WASHINGTON (Reuters) – The U.S. Federal Reserve is talking with lenders about potentially going easy on them if they deplete their liquidity reserves while trying to support customers hurt by coronavirus disruption, according to three people with knowledge of the discussions.
FILE PHOTO: Federal Reserve Board building on Constitution Avenue is pictured in Washington, U.S., March 19, 2019. REUTERS/Leah Millis/File Photo
The European Central Bank this week urged lenders to use their liquidity reserves as buffers to support the economy and said it would allow them to fall short of some cash requirements, in what is rapidly becoming the first test of key liquidity rules introduced following the 2008 financial crisis. [L8N2B55GT]
The Fed has not said publicly whether it will also take a flexible stance, but the sources said Fed supervisors are encouraging lenders to use the same liquidity buffers to keep lending. They are also discussing with banks some degree of leniency if lenders’ breach a key U.S. liquidity threshold.
Depending on the circumstances, that could mean giving the lender in question months to devise and execute a plan to slowly rebuild the buffer, the sources said.
That should be a comfort for airliners, cruise operators, hotel groups and entertainment companies, which are feeling revenue strain as governments globally ban travel and large events in a bid to arrest the spread of the flu-like virus.
Airplane maker Boeing Co (BA.N), hotel operator Hilton Worldwide Holdings Inc (HLT.N) and theme park company SeaWorld Entertainment Inc (SEAS.N) are among the companies that drew on or upsized billions of dollars in credit lines this week amid growing market fears over a liquidity crunch.
The Fed declined to comment on Friday.
In 2014, federal banking agencies adopted the Liquidity Coverage Ratio rule which requires banks to hold high-quality liquid assets, such as stocks and bonds, that match or exceed their projected net cash outflows over a 30-day stress period.
This ratio, which is calculated daily, includes potential outflows from clients drawing on lending facilities. While the minimum ratio for big banks is 100%, most held ratios closer to or exceeding 120%, December 2019 bank filings show.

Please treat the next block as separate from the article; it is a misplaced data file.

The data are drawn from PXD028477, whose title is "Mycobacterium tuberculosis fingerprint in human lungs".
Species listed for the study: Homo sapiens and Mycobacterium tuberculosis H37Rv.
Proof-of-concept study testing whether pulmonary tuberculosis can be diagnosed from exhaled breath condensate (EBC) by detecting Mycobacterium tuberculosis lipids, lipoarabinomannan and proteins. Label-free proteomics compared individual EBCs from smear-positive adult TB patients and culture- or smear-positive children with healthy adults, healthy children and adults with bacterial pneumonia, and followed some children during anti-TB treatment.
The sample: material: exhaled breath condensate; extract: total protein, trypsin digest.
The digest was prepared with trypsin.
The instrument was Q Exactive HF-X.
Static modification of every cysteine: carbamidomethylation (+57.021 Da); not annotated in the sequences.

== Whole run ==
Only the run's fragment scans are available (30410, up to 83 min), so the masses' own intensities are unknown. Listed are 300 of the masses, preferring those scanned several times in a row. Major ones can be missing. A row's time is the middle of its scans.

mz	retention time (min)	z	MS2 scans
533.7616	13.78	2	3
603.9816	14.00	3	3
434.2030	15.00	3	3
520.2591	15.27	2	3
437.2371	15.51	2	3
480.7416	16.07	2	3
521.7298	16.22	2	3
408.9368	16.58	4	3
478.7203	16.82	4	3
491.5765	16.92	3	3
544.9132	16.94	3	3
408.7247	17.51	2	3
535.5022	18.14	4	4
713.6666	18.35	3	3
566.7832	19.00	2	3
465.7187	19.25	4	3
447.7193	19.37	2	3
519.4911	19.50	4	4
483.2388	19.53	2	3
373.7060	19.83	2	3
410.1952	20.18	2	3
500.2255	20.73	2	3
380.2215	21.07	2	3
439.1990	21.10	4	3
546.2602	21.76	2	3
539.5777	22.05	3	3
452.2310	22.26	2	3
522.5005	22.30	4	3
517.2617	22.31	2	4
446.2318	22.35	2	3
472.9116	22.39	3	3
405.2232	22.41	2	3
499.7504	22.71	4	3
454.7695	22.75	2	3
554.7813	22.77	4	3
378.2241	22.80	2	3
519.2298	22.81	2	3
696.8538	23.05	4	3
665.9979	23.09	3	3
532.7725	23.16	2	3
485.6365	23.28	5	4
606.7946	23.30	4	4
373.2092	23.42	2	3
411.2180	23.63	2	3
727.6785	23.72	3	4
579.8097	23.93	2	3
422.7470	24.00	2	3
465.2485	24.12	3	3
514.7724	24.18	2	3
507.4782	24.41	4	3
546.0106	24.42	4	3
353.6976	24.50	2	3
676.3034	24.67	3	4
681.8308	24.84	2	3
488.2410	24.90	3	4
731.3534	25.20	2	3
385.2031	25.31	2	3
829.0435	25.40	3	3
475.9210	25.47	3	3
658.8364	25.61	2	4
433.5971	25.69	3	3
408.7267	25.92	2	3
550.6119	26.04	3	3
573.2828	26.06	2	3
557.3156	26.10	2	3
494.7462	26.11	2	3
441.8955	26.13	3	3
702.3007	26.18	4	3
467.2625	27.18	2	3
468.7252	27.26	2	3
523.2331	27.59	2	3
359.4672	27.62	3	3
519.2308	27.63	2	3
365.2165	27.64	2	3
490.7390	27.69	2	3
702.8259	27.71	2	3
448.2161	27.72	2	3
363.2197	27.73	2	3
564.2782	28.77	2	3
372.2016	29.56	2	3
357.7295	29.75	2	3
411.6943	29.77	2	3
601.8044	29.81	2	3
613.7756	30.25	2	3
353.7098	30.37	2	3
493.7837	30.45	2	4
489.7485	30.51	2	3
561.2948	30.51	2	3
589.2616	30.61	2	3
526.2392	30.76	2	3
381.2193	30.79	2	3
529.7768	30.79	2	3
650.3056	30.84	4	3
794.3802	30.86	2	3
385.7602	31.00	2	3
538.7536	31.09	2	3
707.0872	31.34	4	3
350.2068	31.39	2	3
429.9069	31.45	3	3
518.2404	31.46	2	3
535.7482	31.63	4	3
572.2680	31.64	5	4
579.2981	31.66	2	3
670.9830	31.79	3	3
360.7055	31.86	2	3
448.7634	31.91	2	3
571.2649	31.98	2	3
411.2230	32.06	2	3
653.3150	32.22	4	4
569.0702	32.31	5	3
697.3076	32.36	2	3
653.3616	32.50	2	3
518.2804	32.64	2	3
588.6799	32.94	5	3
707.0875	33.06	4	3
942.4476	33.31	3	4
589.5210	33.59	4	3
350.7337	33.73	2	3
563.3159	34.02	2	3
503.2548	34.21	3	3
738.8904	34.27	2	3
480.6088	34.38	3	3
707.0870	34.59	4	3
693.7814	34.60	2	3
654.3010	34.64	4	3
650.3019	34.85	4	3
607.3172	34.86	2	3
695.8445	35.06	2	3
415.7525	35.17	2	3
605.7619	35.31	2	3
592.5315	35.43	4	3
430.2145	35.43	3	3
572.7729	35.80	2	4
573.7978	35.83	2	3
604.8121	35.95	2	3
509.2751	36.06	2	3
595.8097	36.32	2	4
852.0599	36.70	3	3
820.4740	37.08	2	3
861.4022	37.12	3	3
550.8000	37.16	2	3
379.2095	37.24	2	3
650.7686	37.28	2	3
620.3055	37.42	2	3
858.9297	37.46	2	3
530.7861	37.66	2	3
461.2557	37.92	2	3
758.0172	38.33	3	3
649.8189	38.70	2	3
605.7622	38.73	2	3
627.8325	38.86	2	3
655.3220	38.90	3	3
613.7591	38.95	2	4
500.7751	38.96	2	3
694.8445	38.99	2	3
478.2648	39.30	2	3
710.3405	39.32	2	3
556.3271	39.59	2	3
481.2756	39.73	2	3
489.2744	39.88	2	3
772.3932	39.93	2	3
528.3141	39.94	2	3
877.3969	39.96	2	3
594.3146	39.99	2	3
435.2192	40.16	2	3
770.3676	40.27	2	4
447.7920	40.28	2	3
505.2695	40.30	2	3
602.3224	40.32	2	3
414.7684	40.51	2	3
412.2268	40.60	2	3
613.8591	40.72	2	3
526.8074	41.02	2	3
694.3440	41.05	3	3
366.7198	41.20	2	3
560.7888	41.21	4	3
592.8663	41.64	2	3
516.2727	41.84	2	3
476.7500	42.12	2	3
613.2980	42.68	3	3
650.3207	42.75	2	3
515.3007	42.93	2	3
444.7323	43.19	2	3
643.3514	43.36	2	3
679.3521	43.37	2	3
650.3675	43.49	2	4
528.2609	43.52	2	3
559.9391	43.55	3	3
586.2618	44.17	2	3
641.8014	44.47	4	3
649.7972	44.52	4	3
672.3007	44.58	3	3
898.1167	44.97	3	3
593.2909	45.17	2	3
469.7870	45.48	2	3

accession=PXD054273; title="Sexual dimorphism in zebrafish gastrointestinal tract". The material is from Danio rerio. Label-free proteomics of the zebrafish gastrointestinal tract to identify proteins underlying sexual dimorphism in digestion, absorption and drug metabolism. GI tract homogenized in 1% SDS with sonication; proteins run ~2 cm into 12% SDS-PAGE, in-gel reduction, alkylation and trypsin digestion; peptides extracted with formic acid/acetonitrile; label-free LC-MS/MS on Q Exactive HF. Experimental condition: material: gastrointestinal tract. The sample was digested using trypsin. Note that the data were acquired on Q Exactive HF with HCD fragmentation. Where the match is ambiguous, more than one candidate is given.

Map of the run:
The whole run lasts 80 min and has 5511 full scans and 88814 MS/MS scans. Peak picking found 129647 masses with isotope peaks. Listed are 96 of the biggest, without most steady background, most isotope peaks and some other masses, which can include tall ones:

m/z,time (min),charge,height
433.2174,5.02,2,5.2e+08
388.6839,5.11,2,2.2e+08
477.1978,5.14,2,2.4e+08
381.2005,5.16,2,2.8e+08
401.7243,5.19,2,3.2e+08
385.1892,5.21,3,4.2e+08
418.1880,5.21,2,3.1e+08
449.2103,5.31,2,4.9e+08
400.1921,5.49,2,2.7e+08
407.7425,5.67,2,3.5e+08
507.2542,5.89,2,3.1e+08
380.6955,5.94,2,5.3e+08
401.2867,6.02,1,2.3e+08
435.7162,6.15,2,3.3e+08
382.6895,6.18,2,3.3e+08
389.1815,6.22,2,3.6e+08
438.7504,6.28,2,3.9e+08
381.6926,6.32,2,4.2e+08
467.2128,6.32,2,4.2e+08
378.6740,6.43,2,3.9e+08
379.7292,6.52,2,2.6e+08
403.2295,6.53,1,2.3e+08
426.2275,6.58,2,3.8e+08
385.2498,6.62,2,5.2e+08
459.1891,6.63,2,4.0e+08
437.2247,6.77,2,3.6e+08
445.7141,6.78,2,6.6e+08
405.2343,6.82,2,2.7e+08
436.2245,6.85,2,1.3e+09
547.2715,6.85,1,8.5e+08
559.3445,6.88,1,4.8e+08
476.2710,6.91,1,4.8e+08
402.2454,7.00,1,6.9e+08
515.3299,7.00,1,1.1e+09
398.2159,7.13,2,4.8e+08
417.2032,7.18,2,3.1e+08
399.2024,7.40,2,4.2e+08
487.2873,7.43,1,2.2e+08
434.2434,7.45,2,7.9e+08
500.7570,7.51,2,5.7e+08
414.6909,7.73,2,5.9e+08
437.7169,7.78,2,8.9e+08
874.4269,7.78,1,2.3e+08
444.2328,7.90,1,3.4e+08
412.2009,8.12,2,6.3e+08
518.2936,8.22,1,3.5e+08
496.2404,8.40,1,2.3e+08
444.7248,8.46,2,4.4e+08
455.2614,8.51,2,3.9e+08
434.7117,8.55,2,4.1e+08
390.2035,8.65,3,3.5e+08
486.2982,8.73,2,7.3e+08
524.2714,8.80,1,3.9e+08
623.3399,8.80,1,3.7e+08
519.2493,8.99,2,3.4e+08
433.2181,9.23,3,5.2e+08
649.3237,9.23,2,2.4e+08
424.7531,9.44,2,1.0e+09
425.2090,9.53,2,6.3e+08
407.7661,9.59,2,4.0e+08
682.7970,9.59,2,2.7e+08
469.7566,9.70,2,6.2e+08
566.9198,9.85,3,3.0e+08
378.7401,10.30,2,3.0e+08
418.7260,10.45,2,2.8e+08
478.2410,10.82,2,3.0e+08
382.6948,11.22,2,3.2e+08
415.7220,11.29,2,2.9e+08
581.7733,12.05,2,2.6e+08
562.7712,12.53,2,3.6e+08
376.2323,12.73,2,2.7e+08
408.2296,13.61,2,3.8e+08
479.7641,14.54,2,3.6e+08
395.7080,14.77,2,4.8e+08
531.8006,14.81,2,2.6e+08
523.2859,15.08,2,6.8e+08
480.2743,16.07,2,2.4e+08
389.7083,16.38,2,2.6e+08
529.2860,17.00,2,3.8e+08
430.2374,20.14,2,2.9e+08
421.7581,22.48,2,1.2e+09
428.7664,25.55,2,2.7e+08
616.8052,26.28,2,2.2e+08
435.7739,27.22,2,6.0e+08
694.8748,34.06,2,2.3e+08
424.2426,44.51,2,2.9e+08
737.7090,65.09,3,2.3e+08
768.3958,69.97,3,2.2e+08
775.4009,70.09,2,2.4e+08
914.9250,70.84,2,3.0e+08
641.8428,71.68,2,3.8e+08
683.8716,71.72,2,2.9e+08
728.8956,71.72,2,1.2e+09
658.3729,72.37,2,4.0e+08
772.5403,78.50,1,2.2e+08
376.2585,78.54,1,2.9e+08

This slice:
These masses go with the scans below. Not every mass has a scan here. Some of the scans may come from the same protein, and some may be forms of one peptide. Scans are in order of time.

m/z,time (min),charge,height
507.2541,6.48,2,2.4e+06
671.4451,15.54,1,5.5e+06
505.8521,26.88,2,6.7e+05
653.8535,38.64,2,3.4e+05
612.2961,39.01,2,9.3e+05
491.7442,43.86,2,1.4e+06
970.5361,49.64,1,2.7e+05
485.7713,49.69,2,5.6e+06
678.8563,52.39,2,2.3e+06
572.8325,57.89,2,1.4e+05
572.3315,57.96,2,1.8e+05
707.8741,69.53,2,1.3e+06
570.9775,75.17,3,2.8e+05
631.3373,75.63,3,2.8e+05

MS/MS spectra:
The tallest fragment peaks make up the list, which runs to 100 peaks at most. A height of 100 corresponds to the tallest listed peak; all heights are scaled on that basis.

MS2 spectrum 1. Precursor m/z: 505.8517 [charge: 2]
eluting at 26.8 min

If a big bank falls below the 100% threshold on any business day it must alert the Fed, and if it falls short for three consecutive business days it must swiftly give the Fed a plan for replenishing its liquid assets. In theory, the Fed could also bring an enforcement action against the bank.
The rule was designed to ensure banks can meet their liquidity obligations at times of stress, and it explicitly allows the Fed to be flexible when enforcing it. But lenders have nevertheless been wary of dipping into the buffers for fear of attracting adverse scrutiny from their supervisors or the market.
One of the sources with knowledge of the Fed’s discussions with lenders said big banks were unlikely to be in a position yet where they need to dip below the 100% threshold, due to their robust liquidity ratios. But another of the sources said Fed supervisors and bank executives were discussing the degree of leeway the Fed may give lenders if this did eventually become necessary.
Chair Jay Powell signaled a willingness to be flexible on the threshold in September when he told reporters the central bank would want lenders “to use their liquidity buffers in times of stress rather than pull back from the markets and pull back from serving their clients.”
The third source, though, said banks would be more comfortable dipping into the buffers if the Fed made a formal statement urging them to do so.
Critics of the rule have argued strictly enforcing the ratio during times of market stress would exacerbate a liquidity crunch and hurt the economy as banks pull back from lending and scramble for the same liquid assets.
Emergency lending to support businesses “is what the Fed expects the banks to be doing,” said David Fanger, Senior Vice President at Moody’s.
Reporting by Michelle Price and Pete Schroeder; Editing by Chizu Nomiyama and Tom Brown